It will be difficult for licensed cannabis producers to continue to operate unless the federal government allows changes to the Cannabis Act.
That’s what large-scale East Ladner greenhouse operation Boundary Bay Cannabis is again warning regarding the recently launched review of the act, hoping it may lead to improvements in potency and packaging restrictions, as well as reductions or the elimination of various tax regulations on cannabis products.
A partnership venture between Houweling Nurseries on 64th Street and Agra Ventures Ltd., Boundary Bay Cannabis in a news release this week noted its strategy continues to be the growing and selling of bulk cannabis on a wholesale basis to other licensed producers across Canada.
The greenhouse complex in Delta provides a strong opportunity to be as competitive as possible in the industry, the company says.
“However, declining market prices; rising labour and energy expenses; and the ongoing high cost of maintaining regulatory compliance are making it difficult for licensed producers like BBC to operate unless Health Canada’s review of the Cannabis Act yields some significant and imminent improvements,” the grower stated.
Having legalized the product in 2018, the government is legislated to undertake a review of the act, looking at several aspects of legalization including the domestic cannabis industry and the black market.
The government recently named its panel of experts who will lead the statutory review.
Originally called Propagation Services Canada Inc., Boundary Bay Cannabis also offered more positive news about its operation, saying has received approximately $910,000 worth of purchase orders for its cannabis since Aug. 31, 2022. The purchase orders were received from multiple parties and represent a total of over 725,000 grams of processed product, the grower explained.
As far as the Cannabis Act, the Cannabis Council of Canada recently made public its submission to the Cannabis Act Legislative Review public consultation, calling on the government to, among other things, make the changes to create a financially sustainable legal cannabis industry.
“The submission underscores the urgent need for governments to address the financial viability of current market participants, immediately through a moratorium on Health Canada regulatory fees and through federal and provincial governments to addressing the unpredictably aggressive excise tax and provincial distributor mark-ups,” a Cannabis Council of Canada news release states.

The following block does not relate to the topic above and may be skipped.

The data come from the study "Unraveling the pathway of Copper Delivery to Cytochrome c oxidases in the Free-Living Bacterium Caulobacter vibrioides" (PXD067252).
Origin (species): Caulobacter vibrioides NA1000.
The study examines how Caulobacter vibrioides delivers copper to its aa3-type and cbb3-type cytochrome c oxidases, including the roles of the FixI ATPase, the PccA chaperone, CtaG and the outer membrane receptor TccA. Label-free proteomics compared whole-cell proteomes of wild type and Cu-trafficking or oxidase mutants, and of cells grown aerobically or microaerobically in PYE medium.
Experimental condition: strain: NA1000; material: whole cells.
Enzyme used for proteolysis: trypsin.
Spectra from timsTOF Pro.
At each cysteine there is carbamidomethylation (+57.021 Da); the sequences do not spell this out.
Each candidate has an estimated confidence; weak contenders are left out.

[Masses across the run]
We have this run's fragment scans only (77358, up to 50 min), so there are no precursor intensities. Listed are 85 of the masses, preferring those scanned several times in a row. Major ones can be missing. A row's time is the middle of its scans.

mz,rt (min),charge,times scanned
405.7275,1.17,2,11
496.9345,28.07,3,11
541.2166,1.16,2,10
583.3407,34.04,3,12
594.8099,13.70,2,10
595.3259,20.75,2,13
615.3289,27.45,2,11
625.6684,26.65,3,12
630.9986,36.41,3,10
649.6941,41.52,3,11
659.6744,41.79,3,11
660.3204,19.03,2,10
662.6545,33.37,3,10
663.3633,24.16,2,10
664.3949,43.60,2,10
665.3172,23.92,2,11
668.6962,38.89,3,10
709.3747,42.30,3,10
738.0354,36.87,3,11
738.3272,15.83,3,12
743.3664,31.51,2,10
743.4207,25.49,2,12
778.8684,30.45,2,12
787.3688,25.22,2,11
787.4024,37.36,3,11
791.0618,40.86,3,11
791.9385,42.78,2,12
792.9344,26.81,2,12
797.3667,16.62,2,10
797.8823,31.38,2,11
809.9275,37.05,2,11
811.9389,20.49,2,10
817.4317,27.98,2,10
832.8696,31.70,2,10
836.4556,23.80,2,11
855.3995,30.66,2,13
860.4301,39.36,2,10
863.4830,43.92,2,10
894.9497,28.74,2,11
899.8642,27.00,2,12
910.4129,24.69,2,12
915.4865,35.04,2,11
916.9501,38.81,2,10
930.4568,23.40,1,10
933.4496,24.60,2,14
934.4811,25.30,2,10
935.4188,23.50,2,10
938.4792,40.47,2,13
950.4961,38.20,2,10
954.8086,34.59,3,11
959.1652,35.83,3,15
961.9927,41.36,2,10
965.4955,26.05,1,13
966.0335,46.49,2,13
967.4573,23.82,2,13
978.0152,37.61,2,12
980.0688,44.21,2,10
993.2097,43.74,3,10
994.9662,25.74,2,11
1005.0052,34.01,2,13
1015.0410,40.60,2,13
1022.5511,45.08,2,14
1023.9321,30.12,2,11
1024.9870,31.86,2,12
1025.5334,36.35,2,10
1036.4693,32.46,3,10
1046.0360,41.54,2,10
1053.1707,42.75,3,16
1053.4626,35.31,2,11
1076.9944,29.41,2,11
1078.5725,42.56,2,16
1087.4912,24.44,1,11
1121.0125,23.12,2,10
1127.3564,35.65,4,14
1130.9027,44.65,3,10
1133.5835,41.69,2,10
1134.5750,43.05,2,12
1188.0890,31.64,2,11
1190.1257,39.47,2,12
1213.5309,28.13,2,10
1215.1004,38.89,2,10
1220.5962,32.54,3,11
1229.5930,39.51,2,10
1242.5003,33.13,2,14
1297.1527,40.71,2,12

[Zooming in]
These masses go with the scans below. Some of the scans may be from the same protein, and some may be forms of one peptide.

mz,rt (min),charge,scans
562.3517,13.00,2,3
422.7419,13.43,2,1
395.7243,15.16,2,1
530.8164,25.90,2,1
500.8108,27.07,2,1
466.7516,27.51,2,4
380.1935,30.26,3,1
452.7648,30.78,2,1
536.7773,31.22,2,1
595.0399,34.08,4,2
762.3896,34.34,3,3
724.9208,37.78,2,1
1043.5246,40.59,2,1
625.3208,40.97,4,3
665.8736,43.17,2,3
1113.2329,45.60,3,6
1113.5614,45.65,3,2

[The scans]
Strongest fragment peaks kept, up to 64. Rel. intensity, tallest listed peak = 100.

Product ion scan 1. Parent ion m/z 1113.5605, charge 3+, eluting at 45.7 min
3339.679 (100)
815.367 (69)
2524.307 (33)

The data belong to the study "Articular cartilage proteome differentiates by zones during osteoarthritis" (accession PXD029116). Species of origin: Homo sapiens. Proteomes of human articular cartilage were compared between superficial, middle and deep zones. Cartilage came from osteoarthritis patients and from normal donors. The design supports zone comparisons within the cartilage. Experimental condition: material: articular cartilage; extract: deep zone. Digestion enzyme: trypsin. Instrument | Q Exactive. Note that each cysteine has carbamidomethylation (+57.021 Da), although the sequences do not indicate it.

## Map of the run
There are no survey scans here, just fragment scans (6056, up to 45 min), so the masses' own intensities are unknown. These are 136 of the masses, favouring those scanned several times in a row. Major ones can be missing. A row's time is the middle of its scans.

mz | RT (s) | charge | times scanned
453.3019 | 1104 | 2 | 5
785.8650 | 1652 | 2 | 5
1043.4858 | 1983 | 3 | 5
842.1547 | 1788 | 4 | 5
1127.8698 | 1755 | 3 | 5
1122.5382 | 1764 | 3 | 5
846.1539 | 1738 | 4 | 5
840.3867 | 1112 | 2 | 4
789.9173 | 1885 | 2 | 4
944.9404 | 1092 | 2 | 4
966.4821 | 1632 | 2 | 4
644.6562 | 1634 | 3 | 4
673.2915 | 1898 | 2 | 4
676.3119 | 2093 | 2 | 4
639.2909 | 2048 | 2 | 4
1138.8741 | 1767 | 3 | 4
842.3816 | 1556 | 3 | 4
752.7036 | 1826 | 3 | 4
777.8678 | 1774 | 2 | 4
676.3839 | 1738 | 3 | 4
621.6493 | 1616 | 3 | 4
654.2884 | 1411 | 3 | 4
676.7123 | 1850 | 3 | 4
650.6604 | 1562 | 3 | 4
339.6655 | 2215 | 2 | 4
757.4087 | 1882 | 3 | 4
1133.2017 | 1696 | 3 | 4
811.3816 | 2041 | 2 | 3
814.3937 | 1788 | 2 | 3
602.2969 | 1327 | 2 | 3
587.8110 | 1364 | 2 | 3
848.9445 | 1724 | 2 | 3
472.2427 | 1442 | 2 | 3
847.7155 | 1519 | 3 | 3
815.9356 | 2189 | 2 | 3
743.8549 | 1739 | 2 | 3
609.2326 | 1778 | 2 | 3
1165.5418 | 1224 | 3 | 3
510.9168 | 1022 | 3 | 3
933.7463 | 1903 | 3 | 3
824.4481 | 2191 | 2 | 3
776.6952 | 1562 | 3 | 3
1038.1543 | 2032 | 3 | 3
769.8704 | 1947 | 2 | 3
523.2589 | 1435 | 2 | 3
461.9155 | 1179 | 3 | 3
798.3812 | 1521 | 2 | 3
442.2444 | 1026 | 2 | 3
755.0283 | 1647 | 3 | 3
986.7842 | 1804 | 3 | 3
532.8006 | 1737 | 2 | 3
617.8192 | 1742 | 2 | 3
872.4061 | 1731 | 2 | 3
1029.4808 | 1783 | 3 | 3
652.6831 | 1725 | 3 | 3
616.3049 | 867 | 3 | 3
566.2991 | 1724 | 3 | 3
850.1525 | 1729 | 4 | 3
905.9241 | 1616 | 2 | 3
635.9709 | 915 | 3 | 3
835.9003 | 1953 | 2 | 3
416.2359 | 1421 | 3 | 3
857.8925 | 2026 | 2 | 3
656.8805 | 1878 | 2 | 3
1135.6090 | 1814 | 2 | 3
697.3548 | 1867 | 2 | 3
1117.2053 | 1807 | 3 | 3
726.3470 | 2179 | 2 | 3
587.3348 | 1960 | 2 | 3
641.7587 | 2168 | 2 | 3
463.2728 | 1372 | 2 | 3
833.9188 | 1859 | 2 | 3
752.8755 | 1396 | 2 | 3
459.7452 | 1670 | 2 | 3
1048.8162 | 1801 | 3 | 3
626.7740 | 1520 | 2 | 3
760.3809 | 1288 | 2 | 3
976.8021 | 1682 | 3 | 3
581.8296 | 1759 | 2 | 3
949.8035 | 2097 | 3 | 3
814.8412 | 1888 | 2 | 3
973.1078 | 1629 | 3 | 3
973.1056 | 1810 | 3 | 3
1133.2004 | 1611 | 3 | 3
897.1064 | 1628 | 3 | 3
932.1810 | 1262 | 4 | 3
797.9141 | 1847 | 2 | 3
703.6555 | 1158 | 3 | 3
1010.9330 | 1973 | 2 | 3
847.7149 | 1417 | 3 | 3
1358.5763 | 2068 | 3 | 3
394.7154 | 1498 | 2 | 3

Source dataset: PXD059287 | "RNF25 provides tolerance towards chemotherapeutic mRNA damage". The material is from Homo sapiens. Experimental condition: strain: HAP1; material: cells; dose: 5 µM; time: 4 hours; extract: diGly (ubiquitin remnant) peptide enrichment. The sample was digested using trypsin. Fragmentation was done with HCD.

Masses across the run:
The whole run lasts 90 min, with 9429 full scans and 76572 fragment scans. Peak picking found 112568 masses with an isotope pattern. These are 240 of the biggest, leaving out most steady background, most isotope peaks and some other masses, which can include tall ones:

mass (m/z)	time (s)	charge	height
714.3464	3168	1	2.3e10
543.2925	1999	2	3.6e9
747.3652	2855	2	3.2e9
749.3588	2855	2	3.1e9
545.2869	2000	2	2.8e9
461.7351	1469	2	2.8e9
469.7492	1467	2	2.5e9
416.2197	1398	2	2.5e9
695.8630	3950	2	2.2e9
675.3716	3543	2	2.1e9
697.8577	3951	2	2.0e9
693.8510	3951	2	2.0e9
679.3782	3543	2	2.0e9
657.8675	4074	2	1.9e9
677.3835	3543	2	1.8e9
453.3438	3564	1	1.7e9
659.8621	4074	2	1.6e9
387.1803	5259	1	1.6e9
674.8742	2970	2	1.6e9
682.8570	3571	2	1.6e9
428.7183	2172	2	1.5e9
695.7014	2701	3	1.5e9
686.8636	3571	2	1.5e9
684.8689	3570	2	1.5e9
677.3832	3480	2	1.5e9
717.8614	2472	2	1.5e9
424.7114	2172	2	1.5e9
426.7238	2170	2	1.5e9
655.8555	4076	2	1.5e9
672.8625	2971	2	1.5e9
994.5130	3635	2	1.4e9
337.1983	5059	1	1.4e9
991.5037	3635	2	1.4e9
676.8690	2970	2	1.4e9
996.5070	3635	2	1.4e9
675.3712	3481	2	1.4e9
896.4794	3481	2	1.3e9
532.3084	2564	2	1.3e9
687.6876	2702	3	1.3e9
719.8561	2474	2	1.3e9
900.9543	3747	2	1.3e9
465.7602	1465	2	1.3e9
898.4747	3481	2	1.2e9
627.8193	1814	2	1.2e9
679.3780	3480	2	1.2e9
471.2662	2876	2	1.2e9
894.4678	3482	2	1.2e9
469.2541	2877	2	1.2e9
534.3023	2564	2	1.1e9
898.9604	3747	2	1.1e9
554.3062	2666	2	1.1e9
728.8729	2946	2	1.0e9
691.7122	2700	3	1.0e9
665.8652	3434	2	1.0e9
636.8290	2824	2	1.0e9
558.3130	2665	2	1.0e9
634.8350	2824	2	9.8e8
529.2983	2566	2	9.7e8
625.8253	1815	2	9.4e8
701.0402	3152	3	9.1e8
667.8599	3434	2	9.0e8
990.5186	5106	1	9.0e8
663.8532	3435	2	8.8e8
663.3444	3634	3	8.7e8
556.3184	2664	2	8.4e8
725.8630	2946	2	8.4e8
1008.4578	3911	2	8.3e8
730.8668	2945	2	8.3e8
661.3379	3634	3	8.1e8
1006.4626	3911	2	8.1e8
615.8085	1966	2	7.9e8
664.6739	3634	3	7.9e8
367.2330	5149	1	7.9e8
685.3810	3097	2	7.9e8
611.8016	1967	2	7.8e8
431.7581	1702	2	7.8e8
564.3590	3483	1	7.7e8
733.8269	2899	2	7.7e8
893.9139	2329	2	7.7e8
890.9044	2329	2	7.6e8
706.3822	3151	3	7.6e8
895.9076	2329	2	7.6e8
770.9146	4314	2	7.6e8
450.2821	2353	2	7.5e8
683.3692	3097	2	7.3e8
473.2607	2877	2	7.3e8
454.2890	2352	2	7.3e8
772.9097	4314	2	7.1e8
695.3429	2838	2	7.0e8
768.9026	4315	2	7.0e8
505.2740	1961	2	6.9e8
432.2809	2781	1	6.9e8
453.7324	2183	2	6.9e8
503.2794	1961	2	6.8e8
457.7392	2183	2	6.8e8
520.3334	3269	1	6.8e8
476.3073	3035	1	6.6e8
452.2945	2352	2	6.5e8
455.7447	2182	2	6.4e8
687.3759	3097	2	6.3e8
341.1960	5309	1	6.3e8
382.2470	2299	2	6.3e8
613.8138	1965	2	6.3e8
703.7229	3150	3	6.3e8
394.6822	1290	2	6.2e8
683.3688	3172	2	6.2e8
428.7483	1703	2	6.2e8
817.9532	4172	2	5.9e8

The advocacy group goes on to note that the current framework has been a financial success for governments and provincial monopoly distributors who apply mark-ups but has been a “bloodbath” for investors of all sizes within the Health Canada licensed producers and processors framework.
“Meantime, highly regulated and taxed licensed players, often including retailers, are in a crisis due to unbridled competition from an illicit market that does not pay taxes, openly markets, and sells unregulated cannabis to minors and seemingly attracts very little enforcement interest,” the group adds.
While some ventures have done well following the legalization of cannabis, it’s been a very different story for others who had envisioned a lucrative opportunity.
One example is Ontario-based Canopy Growth Corp., which started its own large-scale greenhouse operation in Delta a couple of years ago but then abruptly shut it down in a cost cutting move.
Canopy Growth this week announced it will be breaking out its Canadian cannabis operations into a stand-alone business and laying off 55 staff, a move aimed at helping the company reach profitability.
The latest numbers from Statistics Canada indicated that while retail sales decreased in seven provinces in September compared to August, including British Columbia which saw an overall two per cent drop, cannabis store sales remained unchanged at $390 million. Cannabis store sales compared to September increased 12.2 per cent between September 2021 and September 2022.